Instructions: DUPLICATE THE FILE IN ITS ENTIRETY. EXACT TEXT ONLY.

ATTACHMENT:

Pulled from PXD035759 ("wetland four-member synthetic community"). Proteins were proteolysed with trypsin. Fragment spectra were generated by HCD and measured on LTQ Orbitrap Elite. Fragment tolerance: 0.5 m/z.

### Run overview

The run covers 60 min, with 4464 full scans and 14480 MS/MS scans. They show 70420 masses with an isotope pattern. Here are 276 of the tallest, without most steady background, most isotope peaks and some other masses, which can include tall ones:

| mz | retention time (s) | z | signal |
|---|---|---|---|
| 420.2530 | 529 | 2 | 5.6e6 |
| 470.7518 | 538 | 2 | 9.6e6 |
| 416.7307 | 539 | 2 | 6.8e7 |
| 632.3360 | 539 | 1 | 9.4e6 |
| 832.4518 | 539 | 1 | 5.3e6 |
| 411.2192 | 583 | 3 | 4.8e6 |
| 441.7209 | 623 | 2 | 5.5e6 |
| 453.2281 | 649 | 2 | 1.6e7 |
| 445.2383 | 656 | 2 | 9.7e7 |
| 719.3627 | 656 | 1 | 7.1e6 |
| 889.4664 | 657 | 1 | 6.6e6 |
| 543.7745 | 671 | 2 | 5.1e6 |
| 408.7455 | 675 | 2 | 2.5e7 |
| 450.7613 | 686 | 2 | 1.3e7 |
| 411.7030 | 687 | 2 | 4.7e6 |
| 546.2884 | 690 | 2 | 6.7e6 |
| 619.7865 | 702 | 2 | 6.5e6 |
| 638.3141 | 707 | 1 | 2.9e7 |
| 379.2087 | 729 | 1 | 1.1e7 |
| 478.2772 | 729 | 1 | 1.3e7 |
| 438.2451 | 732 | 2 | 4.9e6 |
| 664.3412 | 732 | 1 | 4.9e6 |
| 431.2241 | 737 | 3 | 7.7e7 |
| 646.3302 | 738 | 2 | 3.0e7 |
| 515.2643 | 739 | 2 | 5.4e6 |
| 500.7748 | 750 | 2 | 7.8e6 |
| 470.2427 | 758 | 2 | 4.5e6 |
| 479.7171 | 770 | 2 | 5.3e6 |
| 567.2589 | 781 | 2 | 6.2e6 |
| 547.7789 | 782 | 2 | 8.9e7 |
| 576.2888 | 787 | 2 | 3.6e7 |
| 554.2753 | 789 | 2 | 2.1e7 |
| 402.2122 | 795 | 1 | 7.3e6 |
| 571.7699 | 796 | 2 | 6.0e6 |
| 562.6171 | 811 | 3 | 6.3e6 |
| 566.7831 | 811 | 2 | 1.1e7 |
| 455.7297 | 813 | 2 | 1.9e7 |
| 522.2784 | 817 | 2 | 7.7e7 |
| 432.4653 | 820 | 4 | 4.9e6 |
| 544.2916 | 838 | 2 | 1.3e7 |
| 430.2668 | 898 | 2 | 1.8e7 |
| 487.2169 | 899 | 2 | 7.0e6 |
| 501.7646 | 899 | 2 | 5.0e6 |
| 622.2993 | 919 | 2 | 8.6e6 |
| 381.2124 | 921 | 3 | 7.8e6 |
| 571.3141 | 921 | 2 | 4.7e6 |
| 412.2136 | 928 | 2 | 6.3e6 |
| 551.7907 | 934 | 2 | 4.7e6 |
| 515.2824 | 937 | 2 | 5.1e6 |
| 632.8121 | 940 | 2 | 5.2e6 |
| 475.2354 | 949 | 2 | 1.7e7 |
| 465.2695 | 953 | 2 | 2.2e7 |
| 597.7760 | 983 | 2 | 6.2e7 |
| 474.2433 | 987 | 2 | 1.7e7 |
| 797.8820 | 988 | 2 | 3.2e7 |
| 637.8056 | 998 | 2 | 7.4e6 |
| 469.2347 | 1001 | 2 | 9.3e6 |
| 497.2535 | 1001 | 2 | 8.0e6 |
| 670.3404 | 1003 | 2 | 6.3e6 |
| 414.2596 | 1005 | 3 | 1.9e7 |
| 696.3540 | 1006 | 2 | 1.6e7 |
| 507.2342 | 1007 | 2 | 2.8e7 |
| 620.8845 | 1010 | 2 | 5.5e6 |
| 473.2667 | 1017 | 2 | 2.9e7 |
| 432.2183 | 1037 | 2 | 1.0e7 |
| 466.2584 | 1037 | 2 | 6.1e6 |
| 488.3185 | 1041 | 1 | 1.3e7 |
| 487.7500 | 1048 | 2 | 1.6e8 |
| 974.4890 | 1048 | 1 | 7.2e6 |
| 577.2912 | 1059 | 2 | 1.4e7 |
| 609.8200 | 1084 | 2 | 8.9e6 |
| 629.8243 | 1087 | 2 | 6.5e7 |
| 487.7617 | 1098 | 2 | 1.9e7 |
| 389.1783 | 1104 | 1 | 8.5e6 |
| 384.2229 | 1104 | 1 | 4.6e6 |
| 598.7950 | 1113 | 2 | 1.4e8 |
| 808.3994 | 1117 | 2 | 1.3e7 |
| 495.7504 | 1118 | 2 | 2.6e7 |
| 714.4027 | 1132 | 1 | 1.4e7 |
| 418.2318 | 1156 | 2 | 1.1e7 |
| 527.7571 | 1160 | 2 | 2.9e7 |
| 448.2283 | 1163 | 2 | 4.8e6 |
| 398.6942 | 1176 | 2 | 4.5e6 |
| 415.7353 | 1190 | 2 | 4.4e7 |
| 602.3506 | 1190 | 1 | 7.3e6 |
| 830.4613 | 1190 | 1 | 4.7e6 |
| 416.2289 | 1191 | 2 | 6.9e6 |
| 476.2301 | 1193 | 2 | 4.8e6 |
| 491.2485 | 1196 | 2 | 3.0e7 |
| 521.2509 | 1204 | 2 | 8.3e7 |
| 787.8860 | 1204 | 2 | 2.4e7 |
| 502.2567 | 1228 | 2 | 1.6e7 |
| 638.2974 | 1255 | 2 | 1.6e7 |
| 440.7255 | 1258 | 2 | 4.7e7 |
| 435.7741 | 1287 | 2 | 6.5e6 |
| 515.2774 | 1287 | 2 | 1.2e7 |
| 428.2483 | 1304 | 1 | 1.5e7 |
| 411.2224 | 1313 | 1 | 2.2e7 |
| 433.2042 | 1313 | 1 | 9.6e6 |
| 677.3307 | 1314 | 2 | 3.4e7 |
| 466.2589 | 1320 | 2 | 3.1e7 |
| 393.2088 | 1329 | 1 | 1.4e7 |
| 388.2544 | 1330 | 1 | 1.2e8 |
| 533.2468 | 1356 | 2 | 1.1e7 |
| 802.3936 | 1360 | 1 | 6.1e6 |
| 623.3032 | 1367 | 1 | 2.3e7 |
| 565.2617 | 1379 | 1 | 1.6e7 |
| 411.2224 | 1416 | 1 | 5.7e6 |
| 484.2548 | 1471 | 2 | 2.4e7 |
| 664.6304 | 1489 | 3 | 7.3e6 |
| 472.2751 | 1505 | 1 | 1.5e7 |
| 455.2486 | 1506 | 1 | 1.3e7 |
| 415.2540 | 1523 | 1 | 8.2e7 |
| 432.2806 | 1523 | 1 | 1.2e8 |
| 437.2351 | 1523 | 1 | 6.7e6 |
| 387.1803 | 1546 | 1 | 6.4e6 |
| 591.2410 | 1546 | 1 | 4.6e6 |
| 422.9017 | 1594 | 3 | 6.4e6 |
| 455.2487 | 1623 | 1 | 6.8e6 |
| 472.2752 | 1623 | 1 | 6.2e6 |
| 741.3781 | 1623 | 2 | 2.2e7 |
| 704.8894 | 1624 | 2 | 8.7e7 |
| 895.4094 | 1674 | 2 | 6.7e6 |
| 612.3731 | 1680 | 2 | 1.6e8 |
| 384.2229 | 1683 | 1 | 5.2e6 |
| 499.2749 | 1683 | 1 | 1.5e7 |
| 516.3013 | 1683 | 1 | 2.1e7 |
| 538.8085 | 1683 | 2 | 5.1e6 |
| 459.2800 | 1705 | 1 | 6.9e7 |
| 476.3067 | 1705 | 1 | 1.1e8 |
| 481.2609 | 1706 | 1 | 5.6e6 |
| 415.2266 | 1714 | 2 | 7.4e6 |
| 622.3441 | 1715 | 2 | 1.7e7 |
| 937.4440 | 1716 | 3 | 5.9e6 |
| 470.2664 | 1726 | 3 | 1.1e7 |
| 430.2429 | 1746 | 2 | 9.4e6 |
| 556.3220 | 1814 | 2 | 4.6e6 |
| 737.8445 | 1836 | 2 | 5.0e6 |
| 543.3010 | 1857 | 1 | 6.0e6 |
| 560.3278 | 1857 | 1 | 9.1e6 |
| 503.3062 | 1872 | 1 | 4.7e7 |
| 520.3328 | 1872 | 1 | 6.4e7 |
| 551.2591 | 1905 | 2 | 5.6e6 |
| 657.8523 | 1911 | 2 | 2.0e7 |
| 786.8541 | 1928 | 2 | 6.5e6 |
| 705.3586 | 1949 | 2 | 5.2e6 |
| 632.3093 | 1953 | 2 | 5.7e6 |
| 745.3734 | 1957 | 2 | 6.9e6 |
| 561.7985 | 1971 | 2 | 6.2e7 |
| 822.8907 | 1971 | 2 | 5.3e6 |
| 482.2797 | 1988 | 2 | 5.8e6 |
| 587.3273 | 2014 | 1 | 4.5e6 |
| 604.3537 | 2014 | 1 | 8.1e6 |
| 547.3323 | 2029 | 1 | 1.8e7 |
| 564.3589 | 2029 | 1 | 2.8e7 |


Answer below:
Pulled from PXD035759 ("wetland four-member synthetic community"). Proteins were proteolysed with trypsin. Fragment spectra were generated by HCD and measured on LTQ Orbitrap Elite. Fragment tolerance: 0.5 m/z.

### Run overview

The run covers 60 min, with 4464 full scans and 14480 MS/MS scans. They show 70420 masses with an isotope pattern. Here are 276 of the tallest, without most steady background, most isotope peaks and some other masses, which can include tall ones:

| mz | retention time (s) | z | signal |
|---|---|---|---|
| 420.2530 | 529 | 2 | 5.6e6 |
| 470.7518 | 538 | 2 | 9.6e6 |
| 416.7307 | 539 | 2 | 6.8e7 |
| 632.3360 | 539 | 1 | 9.4e6 |
| 832.4518 | 539 | 1 | 5.3e6 |
| 411.2192 | 583 | 3 | 4.8e6 |
| 441.7209 | 623 | 2 | 5.5e6 |
| 453.2281 | 649 | 2 | 1.6e7 |
| 445.2383 | 656 | 2 | 9.7e7 |
| 719.3627 | 656 | 1 | 7.1e6 |
| 889.4664 | 657 | 1 | 6.6e6 |
| 543.7745 | 671 | 2 | 5.1e6 |
| 408.7455 | 675 | 2 | 2.5e7 |
| 450.7613 | 686 | 2 | 1.3e7 |
| 411.7030 | 687 | 2 | 4.7e6 |
| 546.2884 | 690 | 2 | 6.7e6 |
| 619.7865 | 702 | 2 | 6.5e6 |
| 638.3141 | 707 | 1 | 2.9e7 |
| 379.2087 | 729 | 1 | 1.1e7 |
| 478.2772 | 729 | 1 | 1.3e7 |
| 438.2451 | 732 | 2 | 4.9e6 |
| 664.3412 | 732 | 1 | 4.9e6 |
| 431.2241 | 737 | 3 | 7.7e7 |
| 646.3302 | 738 | 2 | 3.0e7 |
| 515.2643 | 739 | 2 | 5.4e6 |
| 500.7748 | 750 | 2 | 7.8e6 |
| 470.2427 | 758 | 2 | 4.5e6 |
| 479.7171 | 770 | 2 | 5.3e6 |
| 567.2589 | 781 | 2 | 6.2e6 |
| 547.7789 | 782 | 2 | 8.9e7 |
| 576.2888 | 787 | 2 | 3.6e7 |
| 554.2753 | 789 | 2 | 2.1e7 |
| 402.2122 | 795 | 1 | 7.3e6 |
| 571.7699 | 796 | 2 | 6.0e6 |
| 562.6171 | 811 | 3 | 6.3e6 |
| 566.7831 | 811 | 2 | 1.1e7 |
| 455.7297 | 813 | 2 | 1.9e7 |
| 522.2784 | 817 | 2 | 7.7e7 |
| 432.4653 | 820 | 4 | 4.9e6 |
| 544.2916 | 838 | 2 | 1.3e7 |
| 430.2668 | 898 | 2 | 1.8e7 |
| 487.2169 | 899 | 2 | 7.0e6 |
| 501.7646 | 899 | 2 | 5.0e6 |
| 622.2993 | 919 | 2 | 8.6e6 |
| 381.2124 | 921 | 3 | 7.8e6 |
| 571.3141 | 921 | 2 | 4.7e6 |
| 412.2136 | 928 | 2 | 6.3e6 |
| 551.7907 | 934 | 2 | 4.7e6 |
| 515.2824 | 937 | 2 | 5.1e6 |
| 632.8121 | 940 | 2 | 5.2e6 |
| 475.2354 | 949 | 2 | 1.7e7 |
| 465.2695 | 953 | 2 | 2.2e7 |
| 597.7760 | 983 | 2 | 6.2e7 |
| 474.2433 | 987 | 2 | 1.7e7 |
| 797.8820 | 988 | 2 | 3.2e7 |
| 637.8056 | 998 | 2 | 7.4e6 |
| 469.2347 | 1001 | 2 | 9.3e6 |
| 497.2535 | 1001 | 2 | 8.0e6 |
| 670.3404 | 1003 | 2 | 6.3e6 |
| 414.2596 | 1005 | 3 | 1.9e7 |
| 696.3540 | 1006 | 2 | 1.6e7 |
| 507.2342 | 1007 | 2 | 2.8e7 |
| 620.8845 | 1010 | 2 | 5.5e6 |
| 473.2667 | 1017 | 2 | 2.9e7 |
| 432.2183 | 1037 | 2 | 1.0e7 |
| 466.2584 | 1037 | 2 | 6.1e6 |
| 488.3185 | 1041 | 1 | 1.3e7 |
| 487.7500 | 1048 | 2 | 1.6e8 |
| 974.4890 | 1048 | 1 | 7.2e6 |
| 577.2912 | 1059 | 2 | 1.4e7 |
| 609.8200 | 1084 | 2 | 8.9e6 |
| 629.8243 | 1087 | 2 | 6.5e7 |
| 487.7617 | 1098 | 2 | 1.9e7 |
| 389.1783 | 1104 | 1 | 8.5e6 |
| 384.2229 | 1104 | 1 | 4.6e6 |
| 598.7950 | 1113 | 2 | 1.4e8 |
| 808.3994 | 1117 | 2 | 1.3e7 |
| 495.7504 | 1118 | 2 | 2.6e7 |
| 714.4027 | 1132 | 1 | 1.4e7 |
| 418.2318 | 1156 | 2 | 1.1e7 |
| 527.7571 | 1160 | 2 | 2.9e7 |
| 448.2283 | 1163 | 2 | 4.8e6 |
| 398.6942 | 1176 | 2 | 4.5e6 |
| 415.7353 | 1190 | 2 | 4.4e7 |
| 602.3506 | 1190 | 1 | 7.3e6 |
| 830.4613 | 1190 | 1 | 4.7e6 |
| 416.2289 | 1191 | 2 | 6.9e6 |
| 476.2301 | 1193 | 2 | 4.8e6 |
| 491.2485 | 1196 | 2 | 3.0e7 |
| 521.2509 | 1204 | 2 | 8.3e7 |
| 787.8860 | 1204 | 2 | 2.4e7 |
| 502.2567 | 1228 | 2 | 1.6e7 |
| 638.2974 | 1255 | 2 | 1.6e7 |
| 440.7255 | 1258 | 2 | 4.7e7 |
| 435.7741 | 1287 | 2 | 6.5e6 |
| 515.2774 | 1287 | 2 | 1.2e7 |
| 428.2483 | 1304 | 1 | 1.5e7 |
| 411.2224 | 1313 | 1 | 2.2e7 |
| 433.2042 | 1313 | 1 | 9.6e6 |
| 677.3307 | 1314 | 2 | 3.4e7 |
| 466.2589 | 1320 | 2 | 3.1e7 |
| 393.2088 | 1329 | 1 | 1.4e7 |
| 388.2544 | 1330 | 1 | 1.2e8 |
| 533.2468 | 1356 | 2 | 1.1e7 |
| 802.3936 | 1360 | 1 | 6.1e6 |
| 623.3032 | 1367 | 1 | 2.3e7 |
| 565.2617 | 1379 | 1 | 1.6e7 |
| 411.2224 | 1416 | 1 | 5.7e6 |
| 484.2548 | 1471 | 2 | 2.4e7 |
| 664.6304 | 1489 | 3 | 7.3e6 |
| 472.2751 | 1505 | 1 | 1.5e7 |
| 455.2486 | 1506 | 1 | 1.3e7 |
| 415.2540 | 1523 | 1 | 8.2e7 |
| 432.2806 | 1523 | 1 | 1.2e8 |
| 437.2351 | 1523 | 1 | 6.7e6 |
| 387.1803 | 1546 | 1 | 6.4e6 |
| 591.2410 | 1546 | 1 | 4.6e6 |
| 422.9017 | 1594 | 3 | 6.4e6 |
| 455.2487 | 1623 | 1 | 6.8e6 |
| 472.2752 | 1623 | 1 | 6.2e6 |
| 741.3781 | 1623 | 2 | 2.2e7 |
| 704.8894 | 1624 | 2 | 8.7e7 |
| 895.4094 | 1674 | 2 | 6.7e6 |
| 612.3731 | 1680 | 2 | 1.6e8 |
| 384.2229 | 1683 | 1 | 5.2e6 |
| 499.2749 | 1683 | 1 | 1.5e7 |
| 516.3013 | 1683 | 1 | 2.1e7 |
| 538.8085 | 1683 | 2 | 5.1e6 |
| 459.2800 | 1705 | 1 | 6.9e7 |
| 476.3067 | 1705 | 1 | 1.1e8 |
| 481.2609 | 1706 | 1 | 5.6e6 |
| 415.2266 | 1714 | 2 | 7.4e6 |
| 622.3441 | 1715 | 2 | 1.7e7 |
| 937.4440 | 1716 | 3 | 5.9e6 |
| 470.2664 | 1726 | 3 | 1.1e7 |
| 430.2429 | 1746 | 2 | 9.4e6 |
| 556.3220 | 1814 | 2 | 4.6e6 |
| 737.8445 | 1836 | 2 | 5.0e6 |
| 543.3010 | 1857 | 1 | 6.0e6 |
| 560.3278 | 1857 | 1 | 9.1e6 |
| 503.3062 | 1872 | 1 | 4.7e7 |
| 520.3328 | 1872 | 1 | 6.4e7 |
| 551.2591 | 1905 | 2 | 5.6e6 |
| 657.8523 | 1911 | 2 | 2.0e7 |
| 786.8541 | 1928 | 2 | 6.5e6 |
| 705.3586 | 1949 | 2 | 5.2e6 |
| 632.3093 | 1953 | 2 | 5.7e6 |
| 745.3734 | 1957 | 2 | 6.9e6 |
| 561.7985 | 1971 | 2 | 6.2e7 |
| 822.8907 | 1971 | 2 | 5.3e6 |
| 482.2797 | 1988 | 2 | 5.8e6 |
| 587.3273 | 2014 | 1 | 4.5e6 |
| 604.3537 | 2014 | 1 | 8.1e6 |
| 547.3323 | 2029 | 1 | 1.8e7 |
| 564.3589 | 2029 | 1 | 2.8e7 |